Agile Wars: The Team Awakens

27 March 2018

The moving car is your project you want to develop. The road closed is an obstacle you may come up against. A truly Agile team is people who have an overpass or emergency by-pass and set it up.

Nip, tuck, and tailor!

If anything, Agile methodology is about continuous improvement and flexibility. So customize and tailor it the way it best suits your organization. Large-scale operations? Well, then you cannot have daily stand-ups with 40 people churning out their status reports: make it a quick summary, a scrum of scrums, or even an email shot. An Agile coach told you to use a whiteboard with Sticky® notes just because people are tactile and enjoy a sense of achievement by re-pasting a note from the “In-Progress” lane to the “Done” one (plus, brownie points for progress visibility with senior management)?.  Maybe. Or maybe, an electronic Kanban board could do just the same, and eliminate waste and actions with no added value? Bi-weekly sprints? Some companies do one-week sprints, or even 4-week ones (even though you might be accused of doing iterative Waterfall rather than Agile.

Consider setting up a Kanban board, or even use a combination of Scrum and Kanban – ‘ScrumBan’! Do what works best for your team

Our team members at NIX Solutions never forget that with 2-week classical sprints the QA engineers feel pressured to complete testing by the end of a sprint, which may ultimately result in subpar quality of outgoing builds. Always keep reminding developers that both new features and even a minor change may involve a considerable amount of QA effort.  Make sure that you do not overcommit in terms of what goes into a sprint just for the sake of team velocity, and leave enough hours, or story points, for QA side of things. Work out what’s best for you, and tailor, tailor, tailor!

The Team Awakens

Make sure your sprints align with the product development strategy

Make sure that the mission-tactics-operations paradigm is well-oiled and in place. If your operations team is happy with the app [delivered by your Agile team], and tactically it is all going fine, i.e. user stories are accurate and business-validated, etc., but there is no underpinning long-term product development strategy that trickles down from the company’s mission into development sprints, chances are you are going fast. The trouble is that you are going in no particular direction.

Adjust the sprint’s length to suit your environment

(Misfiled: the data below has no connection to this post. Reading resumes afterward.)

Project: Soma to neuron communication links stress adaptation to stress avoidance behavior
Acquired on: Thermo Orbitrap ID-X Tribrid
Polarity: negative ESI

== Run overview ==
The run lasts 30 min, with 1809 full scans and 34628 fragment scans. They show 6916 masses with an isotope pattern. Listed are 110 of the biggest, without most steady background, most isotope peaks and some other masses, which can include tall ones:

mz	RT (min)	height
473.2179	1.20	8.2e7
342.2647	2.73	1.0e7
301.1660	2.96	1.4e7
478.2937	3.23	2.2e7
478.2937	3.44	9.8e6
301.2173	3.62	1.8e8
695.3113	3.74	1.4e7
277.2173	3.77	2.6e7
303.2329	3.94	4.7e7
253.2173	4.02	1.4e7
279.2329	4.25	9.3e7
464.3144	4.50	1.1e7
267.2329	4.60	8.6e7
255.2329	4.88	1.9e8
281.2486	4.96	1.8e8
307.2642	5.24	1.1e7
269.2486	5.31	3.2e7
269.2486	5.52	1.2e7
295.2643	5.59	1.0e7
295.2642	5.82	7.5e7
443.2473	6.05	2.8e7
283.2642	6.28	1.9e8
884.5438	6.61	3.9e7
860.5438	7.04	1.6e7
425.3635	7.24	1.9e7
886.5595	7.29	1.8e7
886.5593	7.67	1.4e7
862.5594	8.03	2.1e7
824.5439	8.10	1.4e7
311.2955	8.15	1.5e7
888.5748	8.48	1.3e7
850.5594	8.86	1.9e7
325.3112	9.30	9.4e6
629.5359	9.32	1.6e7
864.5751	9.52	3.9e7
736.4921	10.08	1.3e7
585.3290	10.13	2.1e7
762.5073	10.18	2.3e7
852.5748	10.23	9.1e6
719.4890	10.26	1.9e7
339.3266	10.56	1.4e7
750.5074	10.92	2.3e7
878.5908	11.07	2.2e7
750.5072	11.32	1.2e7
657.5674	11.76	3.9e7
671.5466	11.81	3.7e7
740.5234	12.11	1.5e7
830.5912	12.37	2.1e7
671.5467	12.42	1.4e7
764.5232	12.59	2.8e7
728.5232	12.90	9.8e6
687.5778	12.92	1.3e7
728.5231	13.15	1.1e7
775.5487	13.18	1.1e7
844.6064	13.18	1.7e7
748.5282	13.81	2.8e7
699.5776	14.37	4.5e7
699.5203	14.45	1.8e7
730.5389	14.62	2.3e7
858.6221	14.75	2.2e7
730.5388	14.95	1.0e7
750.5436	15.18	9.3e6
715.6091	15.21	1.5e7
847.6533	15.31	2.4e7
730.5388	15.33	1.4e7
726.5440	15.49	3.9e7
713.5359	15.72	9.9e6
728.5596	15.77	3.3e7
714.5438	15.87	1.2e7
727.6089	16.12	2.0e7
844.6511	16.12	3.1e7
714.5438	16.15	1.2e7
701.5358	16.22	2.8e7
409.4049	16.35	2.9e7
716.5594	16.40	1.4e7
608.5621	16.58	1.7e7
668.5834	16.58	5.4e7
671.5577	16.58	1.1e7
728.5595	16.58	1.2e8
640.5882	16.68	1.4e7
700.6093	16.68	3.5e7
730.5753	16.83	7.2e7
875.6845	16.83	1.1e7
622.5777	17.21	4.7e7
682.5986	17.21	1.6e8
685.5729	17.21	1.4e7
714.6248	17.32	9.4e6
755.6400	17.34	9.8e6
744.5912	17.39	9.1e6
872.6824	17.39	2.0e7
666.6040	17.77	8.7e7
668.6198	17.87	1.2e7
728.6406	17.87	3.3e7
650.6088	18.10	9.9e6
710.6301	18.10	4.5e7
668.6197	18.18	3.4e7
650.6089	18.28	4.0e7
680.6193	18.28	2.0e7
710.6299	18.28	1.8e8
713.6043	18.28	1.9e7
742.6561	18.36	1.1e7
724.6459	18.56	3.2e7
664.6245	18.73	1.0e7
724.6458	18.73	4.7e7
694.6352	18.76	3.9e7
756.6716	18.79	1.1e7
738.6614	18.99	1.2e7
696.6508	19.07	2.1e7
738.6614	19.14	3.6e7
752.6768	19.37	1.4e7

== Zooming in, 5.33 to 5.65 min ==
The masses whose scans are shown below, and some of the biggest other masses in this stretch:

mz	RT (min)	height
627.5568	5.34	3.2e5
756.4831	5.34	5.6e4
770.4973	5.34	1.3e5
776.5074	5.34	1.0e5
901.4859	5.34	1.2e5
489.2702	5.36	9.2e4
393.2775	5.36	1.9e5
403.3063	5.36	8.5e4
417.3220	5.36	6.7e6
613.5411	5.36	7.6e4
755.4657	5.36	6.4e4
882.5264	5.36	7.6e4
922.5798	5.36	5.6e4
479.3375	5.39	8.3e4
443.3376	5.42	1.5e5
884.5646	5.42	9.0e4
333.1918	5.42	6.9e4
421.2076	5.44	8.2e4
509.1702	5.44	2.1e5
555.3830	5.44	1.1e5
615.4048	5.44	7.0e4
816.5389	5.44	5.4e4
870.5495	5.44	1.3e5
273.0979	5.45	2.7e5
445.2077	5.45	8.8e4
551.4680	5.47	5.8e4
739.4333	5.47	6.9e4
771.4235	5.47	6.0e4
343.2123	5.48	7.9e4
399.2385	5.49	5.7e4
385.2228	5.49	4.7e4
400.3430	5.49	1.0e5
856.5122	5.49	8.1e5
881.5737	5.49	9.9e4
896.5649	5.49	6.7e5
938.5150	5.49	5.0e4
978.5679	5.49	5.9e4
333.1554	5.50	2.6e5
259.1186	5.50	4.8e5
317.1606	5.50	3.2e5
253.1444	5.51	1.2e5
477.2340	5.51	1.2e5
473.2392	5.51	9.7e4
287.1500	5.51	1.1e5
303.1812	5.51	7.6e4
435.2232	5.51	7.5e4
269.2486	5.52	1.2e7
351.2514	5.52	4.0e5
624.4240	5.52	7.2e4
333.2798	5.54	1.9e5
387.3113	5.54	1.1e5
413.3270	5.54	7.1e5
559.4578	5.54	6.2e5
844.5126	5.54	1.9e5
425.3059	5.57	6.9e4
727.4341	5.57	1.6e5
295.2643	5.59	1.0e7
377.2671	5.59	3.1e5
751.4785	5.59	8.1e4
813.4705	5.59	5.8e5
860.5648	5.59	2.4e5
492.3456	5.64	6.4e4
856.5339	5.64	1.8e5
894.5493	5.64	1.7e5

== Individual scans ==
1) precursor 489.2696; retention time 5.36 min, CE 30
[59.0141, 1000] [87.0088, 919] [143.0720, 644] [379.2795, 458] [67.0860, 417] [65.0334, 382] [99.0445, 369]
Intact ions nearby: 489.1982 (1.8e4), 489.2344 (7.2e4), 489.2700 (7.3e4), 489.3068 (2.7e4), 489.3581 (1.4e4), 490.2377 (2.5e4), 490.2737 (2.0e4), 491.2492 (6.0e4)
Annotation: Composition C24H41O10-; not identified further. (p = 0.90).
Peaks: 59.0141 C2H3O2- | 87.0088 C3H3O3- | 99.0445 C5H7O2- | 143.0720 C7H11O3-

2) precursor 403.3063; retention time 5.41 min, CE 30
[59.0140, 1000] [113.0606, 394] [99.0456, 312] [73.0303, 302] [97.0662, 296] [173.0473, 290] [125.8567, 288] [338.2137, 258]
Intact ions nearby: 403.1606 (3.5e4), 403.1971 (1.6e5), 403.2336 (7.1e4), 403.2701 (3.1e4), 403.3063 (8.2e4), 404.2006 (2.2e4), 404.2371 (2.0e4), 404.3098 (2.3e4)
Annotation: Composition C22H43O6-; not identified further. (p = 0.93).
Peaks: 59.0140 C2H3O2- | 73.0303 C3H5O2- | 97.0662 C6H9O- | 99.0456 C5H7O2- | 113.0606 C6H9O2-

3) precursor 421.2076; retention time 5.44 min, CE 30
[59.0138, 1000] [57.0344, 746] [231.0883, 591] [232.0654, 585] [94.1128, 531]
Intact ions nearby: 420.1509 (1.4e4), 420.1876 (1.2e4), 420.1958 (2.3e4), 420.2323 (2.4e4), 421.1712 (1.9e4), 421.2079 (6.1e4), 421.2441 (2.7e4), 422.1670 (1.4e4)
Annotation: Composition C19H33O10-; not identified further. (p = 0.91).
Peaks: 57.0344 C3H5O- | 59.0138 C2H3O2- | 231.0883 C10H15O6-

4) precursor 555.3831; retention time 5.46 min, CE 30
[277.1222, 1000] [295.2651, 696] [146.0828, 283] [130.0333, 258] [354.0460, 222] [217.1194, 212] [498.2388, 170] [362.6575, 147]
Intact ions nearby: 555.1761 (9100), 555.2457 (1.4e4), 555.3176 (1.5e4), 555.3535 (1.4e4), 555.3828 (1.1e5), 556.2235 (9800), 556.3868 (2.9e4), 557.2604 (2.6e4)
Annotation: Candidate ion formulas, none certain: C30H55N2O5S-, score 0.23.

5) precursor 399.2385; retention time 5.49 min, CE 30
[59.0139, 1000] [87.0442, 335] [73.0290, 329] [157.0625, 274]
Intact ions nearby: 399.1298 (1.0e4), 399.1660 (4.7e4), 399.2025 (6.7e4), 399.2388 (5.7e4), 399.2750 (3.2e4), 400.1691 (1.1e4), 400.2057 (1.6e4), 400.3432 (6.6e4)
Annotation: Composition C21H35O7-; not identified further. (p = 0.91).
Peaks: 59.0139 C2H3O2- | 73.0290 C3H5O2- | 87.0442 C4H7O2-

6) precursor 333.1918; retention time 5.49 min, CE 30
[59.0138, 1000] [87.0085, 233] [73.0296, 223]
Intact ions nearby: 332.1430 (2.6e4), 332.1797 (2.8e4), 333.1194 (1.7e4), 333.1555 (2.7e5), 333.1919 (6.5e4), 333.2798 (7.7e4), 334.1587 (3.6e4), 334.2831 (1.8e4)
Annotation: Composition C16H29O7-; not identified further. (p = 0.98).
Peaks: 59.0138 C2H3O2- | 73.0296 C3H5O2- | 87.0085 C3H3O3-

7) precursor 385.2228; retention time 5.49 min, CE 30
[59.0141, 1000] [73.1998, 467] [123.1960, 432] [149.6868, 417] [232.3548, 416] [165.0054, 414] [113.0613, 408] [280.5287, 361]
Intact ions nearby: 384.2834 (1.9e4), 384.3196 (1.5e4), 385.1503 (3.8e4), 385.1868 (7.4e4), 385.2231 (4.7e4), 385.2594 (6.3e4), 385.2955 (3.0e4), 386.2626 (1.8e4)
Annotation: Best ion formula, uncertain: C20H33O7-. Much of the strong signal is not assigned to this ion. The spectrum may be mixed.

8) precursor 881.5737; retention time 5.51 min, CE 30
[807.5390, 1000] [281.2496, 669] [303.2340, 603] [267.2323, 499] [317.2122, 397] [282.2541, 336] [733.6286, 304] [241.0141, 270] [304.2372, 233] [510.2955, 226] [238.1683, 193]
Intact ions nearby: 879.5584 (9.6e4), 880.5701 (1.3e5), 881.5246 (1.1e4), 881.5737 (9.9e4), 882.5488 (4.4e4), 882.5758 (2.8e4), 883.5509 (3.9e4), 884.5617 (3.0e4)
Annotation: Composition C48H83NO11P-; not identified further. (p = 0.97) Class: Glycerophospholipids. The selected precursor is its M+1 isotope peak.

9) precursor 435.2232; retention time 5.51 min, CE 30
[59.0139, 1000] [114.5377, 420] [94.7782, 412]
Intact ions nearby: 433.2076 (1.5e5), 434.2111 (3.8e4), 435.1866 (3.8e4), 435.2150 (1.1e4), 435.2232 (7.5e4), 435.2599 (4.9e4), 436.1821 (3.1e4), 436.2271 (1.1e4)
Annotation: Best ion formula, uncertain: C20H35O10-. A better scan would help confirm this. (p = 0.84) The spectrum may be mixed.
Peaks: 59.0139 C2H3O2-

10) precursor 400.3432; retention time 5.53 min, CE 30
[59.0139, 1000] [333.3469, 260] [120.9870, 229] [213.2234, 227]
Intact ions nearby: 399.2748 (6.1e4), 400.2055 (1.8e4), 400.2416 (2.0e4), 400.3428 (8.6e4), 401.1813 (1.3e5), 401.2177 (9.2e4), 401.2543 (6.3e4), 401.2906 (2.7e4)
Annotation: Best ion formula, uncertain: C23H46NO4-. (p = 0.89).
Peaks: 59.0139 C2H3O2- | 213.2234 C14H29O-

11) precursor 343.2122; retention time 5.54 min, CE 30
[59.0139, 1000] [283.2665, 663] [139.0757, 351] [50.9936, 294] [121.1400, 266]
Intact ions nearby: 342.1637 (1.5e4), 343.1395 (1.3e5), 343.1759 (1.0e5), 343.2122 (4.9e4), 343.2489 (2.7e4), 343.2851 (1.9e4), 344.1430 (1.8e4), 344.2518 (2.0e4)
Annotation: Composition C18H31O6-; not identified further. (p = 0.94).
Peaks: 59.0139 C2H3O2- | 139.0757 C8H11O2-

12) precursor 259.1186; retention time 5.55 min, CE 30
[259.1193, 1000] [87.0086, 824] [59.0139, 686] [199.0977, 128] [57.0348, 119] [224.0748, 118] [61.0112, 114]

If you deliver monthly versions or releases, consider syncing up your sprint’s default two-week length to the actual delivery date, i.e. making it a 4-week sprint. Testers will have enough leeway, team members will feel more pressured towards a real-world deadline, the project’s milestones and priorities will get a better alignment, too. Do the sprint durations that work for you. Never go for cookie-cutter solutions.

Think users, not just developers

A curious case of a US multinational curtailing its 2-year Agile project to the very basic functionality was recently discussed by the community both in the US and Australia. Millions wasted, the sub-par app delivered. Reason? It never dawned on the development team to get a UX professional on-board, because, wait for it, ‘UX designers are not part of Agile teams’. When the end-product was finally rolled out, the target users, no surprises here, flat out refused to properly employ it because it was too difficult and non-intuitive to use. Have a user-experience professional or customer advocate on board, even if for a short-term contract, to lay down the foundations. When the project is in full swing, with 50% of code done and dusted, it might be too late.

Leave retrospectives with crystal-clear follow-up items

Nothing de-motivates a team more than leaving a retro meeting without real-life follow-up items that would help everyone run the project more smoothly. Except for having those follow-up items, and never delivering: make sure that each item is assigned an owner, and a tentative completion date.

At retrospective meetings, always check with the team the progress of action items they had committed to. Seeing the feedback incorporated will energize your Agile team-members a lot better than any of Scrum Master’s pep-talks.

To segue into some of the life-hacks we use at NIX Solutions: consider including the retro’s action items in a tracking system of your choice, be it JIRA, Trello, A-ha, etc. Not only would you make sure nothing falls through the cracks, but you will undoubtedly gain more traction with any customer because a fair number of retrospective follow-up items deal with process improvements – something that directly affects both the customer’s financial bottom-line and team’s overall morale and sense of inclusion. And one does not want to pass up on that chance!

Don’t miss the last part of the “Agile Wars” coming out next week!